by Hobey Echlin
Like Insane Clown Posse, Basement Jaxx greatest asset is that they are artists-as-fans. And like the Clowns with horror rap, the Jaxx take on their chosen genre in this case, house music is unashamedly white and middle-class, replete with pop referencing, spring-break goodtime jams and the occasional effective breaking from the ranks into moody artfulness. House purists could argue the Jaxx are everything thats wrong with "progressive" house namely that it leaves behind the basic soul and R&B references that originally defined house. But as Remedy proves, the Basement Jaxx have taken the house vernacular of body-jacking 4/4 beats and fused it with pop, hip hop, even occasionally breakbeat, to make a record that is as listenable as it is danceable.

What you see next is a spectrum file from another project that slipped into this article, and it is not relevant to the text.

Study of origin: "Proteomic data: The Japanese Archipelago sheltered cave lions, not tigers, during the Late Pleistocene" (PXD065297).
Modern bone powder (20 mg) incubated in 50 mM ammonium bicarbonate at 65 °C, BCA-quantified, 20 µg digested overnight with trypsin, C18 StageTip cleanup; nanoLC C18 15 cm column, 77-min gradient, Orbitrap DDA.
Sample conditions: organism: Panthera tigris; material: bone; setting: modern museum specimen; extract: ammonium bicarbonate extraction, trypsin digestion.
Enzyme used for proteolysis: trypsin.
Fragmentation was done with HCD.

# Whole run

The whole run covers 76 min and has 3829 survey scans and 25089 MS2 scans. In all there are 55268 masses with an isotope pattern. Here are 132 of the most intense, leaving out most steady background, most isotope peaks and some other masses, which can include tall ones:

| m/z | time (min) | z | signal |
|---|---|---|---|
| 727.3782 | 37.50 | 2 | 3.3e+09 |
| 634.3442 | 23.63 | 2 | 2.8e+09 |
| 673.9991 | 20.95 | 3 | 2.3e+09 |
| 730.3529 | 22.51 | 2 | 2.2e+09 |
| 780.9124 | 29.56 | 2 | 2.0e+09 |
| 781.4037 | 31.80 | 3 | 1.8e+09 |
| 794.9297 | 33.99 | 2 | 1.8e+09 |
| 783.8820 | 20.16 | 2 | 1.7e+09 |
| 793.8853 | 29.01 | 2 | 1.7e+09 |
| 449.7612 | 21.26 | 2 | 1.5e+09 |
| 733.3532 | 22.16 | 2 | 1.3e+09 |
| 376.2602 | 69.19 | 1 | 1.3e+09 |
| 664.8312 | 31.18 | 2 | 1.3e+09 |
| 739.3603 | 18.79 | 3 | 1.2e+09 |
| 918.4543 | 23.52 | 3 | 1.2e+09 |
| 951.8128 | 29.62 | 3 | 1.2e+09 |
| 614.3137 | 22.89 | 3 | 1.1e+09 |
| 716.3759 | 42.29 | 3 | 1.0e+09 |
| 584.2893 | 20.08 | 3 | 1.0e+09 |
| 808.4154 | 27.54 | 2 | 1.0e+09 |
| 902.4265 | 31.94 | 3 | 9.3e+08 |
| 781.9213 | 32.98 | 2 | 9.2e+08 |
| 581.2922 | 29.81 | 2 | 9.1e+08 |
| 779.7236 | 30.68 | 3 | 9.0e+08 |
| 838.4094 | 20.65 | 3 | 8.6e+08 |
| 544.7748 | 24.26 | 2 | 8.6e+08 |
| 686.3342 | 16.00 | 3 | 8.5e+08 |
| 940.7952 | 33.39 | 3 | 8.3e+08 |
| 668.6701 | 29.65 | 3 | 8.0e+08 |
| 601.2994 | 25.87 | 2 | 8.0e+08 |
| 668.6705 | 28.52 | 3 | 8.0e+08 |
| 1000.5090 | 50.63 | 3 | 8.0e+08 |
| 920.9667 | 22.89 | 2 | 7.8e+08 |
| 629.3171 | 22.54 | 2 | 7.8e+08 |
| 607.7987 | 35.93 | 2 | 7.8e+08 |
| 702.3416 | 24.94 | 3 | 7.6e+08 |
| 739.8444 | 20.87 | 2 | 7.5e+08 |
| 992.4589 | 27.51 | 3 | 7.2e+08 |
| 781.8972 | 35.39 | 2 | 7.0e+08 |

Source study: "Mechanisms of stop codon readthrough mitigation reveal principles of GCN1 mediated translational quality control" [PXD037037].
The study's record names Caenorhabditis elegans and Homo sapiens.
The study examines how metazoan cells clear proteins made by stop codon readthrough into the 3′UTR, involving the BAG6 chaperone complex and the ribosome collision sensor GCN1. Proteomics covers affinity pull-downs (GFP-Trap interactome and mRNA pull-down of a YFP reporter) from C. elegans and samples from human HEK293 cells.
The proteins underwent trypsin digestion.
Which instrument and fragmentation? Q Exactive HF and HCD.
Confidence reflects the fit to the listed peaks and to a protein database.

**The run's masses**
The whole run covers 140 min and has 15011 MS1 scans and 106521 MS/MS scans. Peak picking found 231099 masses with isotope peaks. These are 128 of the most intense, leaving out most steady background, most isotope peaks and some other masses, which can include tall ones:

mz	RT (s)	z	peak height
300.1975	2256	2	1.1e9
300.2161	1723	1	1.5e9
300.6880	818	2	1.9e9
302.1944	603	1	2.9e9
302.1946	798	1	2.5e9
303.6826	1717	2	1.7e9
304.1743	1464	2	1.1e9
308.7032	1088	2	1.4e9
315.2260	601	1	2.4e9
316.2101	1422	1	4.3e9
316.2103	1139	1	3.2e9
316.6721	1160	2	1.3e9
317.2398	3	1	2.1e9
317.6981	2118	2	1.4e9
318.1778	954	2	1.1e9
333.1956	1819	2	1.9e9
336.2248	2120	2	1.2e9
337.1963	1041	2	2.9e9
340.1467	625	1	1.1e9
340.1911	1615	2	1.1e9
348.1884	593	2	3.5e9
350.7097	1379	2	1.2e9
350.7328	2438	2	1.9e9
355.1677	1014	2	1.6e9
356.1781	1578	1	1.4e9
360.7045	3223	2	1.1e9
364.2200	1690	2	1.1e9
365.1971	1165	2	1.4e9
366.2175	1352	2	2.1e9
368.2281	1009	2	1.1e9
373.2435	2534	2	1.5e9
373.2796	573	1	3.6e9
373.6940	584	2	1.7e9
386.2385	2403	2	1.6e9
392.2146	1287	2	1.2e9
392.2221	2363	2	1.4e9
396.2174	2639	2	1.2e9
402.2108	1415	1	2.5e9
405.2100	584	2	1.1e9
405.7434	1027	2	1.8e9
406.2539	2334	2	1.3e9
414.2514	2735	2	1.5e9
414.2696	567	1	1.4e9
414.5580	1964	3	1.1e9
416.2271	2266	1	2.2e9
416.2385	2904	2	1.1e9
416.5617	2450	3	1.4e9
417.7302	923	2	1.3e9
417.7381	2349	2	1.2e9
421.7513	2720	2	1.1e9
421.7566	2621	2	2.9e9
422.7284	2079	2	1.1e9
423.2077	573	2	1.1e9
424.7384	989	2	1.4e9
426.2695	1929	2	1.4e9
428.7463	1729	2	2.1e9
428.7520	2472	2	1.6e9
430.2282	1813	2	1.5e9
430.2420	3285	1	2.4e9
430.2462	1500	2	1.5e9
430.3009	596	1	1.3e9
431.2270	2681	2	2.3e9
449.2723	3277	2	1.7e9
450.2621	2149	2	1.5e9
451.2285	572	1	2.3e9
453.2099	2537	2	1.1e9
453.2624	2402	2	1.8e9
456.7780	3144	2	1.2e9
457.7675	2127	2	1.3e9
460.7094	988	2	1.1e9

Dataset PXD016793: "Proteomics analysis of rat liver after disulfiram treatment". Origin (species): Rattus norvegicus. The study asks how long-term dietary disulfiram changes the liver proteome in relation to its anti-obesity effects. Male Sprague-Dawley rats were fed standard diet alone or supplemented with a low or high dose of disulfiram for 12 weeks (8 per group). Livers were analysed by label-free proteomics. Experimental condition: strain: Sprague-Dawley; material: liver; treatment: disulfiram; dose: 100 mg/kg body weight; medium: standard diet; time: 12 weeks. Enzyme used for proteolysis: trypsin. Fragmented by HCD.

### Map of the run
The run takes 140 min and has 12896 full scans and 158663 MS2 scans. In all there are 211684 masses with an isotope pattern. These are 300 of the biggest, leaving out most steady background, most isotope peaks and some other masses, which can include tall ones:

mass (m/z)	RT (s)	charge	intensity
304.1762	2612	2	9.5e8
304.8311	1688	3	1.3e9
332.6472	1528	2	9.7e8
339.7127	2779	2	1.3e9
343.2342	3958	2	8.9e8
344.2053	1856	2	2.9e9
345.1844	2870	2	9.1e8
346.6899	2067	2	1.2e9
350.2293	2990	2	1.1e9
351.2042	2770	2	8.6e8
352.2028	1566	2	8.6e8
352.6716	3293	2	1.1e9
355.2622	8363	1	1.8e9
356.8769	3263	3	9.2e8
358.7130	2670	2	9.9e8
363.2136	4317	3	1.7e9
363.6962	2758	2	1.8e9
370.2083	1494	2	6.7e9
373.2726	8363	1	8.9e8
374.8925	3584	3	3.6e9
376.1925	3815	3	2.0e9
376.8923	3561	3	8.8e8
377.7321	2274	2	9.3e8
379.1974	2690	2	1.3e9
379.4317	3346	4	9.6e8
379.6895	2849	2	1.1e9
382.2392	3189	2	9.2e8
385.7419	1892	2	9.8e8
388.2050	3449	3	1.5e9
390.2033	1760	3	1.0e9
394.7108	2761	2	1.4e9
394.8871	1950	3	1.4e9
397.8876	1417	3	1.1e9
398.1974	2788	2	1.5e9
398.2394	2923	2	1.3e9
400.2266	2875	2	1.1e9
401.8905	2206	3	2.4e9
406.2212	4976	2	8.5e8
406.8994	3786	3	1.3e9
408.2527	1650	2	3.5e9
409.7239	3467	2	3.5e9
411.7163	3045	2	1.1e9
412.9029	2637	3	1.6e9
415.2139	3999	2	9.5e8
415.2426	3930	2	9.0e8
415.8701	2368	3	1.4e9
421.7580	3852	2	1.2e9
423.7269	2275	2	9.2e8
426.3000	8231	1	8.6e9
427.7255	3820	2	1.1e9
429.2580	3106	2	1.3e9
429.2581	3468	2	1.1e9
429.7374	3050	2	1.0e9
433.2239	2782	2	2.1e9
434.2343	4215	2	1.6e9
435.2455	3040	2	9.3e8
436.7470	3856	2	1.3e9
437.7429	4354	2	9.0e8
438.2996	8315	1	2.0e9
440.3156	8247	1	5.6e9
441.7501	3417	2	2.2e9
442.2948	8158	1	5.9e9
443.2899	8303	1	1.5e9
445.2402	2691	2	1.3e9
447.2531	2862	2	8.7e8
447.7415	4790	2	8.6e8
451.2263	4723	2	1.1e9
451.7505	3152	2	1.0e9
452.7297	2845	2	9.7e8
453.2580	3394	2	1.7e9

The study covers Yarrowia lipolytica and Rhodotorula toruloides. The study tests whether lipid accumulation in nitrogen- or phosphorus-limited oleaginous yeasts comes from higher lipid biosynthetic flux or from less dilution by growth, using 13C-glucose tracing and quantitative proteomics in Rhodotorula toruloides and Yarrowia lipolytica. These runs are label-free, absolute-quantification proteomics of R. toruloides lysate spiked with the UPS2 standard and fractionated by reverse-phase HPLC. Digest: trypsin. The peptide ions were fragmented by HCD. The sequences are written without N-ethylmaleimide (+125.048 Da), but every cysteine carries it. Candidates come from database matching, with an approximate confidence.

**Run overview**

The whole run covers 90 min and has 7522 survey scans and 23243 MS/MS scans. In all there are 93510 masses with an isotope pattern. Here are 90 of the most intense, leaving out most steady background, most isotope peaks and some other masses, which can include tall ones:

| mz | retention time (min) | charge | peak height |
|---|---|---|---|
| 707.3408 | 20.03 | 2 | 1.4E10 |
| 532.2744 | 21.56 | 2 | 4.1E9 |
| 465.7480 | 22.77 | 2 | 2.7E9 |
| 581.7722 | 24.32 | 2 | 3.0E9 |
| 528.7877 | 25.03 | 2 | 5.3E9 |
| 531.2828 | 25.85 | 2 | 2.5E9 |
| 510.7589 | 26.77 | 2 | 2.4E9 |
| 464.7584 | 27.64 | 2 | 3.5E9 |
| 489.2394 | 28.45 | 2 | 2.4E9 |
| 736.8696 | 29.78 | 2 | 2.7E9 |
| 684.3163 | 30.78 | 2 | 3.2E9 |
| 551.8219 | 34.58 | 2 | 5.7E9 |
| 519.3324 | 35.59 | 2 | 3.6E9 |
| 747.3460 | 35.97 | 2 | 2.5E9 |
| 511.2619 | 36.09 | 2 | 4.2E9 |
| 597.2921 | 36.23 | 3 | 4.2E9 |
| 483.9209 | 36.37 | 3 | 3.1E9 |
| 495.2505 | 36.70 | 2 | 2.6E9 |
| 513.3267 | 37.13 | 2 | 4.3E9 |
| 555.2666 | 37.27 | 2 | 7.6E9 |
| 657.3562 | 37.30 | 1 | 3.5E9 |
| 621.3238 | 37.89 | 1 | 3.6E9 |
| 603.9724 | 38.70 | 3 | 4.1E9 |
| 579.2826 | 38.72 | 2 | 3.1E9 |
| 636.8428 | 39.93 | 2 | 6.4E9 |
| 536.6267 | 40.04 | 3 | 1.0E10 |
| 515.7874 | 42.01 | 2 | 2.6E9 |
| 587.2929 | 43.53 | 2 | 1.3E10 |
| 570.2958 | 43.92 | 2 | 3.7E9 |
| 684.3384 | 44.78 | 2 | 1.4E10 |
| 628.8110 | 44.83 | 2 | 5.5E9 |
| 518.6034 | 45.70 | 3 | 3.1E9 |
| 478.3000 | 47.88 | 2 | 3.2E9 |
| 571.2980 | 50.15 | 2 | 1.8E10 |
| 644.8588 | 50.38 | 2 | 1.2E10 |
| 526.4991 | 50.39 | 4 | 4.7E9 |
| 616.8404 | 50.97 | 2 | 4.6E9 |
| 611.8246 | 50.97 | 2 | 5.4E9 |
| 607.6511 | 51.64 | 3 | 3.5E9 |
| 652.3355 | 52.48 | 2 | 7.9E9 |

Like the Chemical Brothers with a house 12" pedigree, Jaxxers Simon Ratcliffe and Felix Buxton have the luxury of being able to flip their script even while theyre rewriting it. The albums title track, for instance, features flamenco guitar and a vocoder (!), sorta novel for a house track, while elsewhere they get into sideways breakbeat and doom-and-gloom bass melodies that sound like Portishead letting its hair down in Ibiza ("Stop For Love"). And for good measure, theres even a Latin percussion track ("Bingo Bango"), a bizarre-but-hell-yeah detour into Timbalandish Aaliyah hip hop ("You Cant Stop Me") to balance the slap-bass diva house of such already-charting 12" house fare as "Red Alert."
With this kind of range, Remedy is payback for every dance floor act you could accuse of making tracks instead of real songs.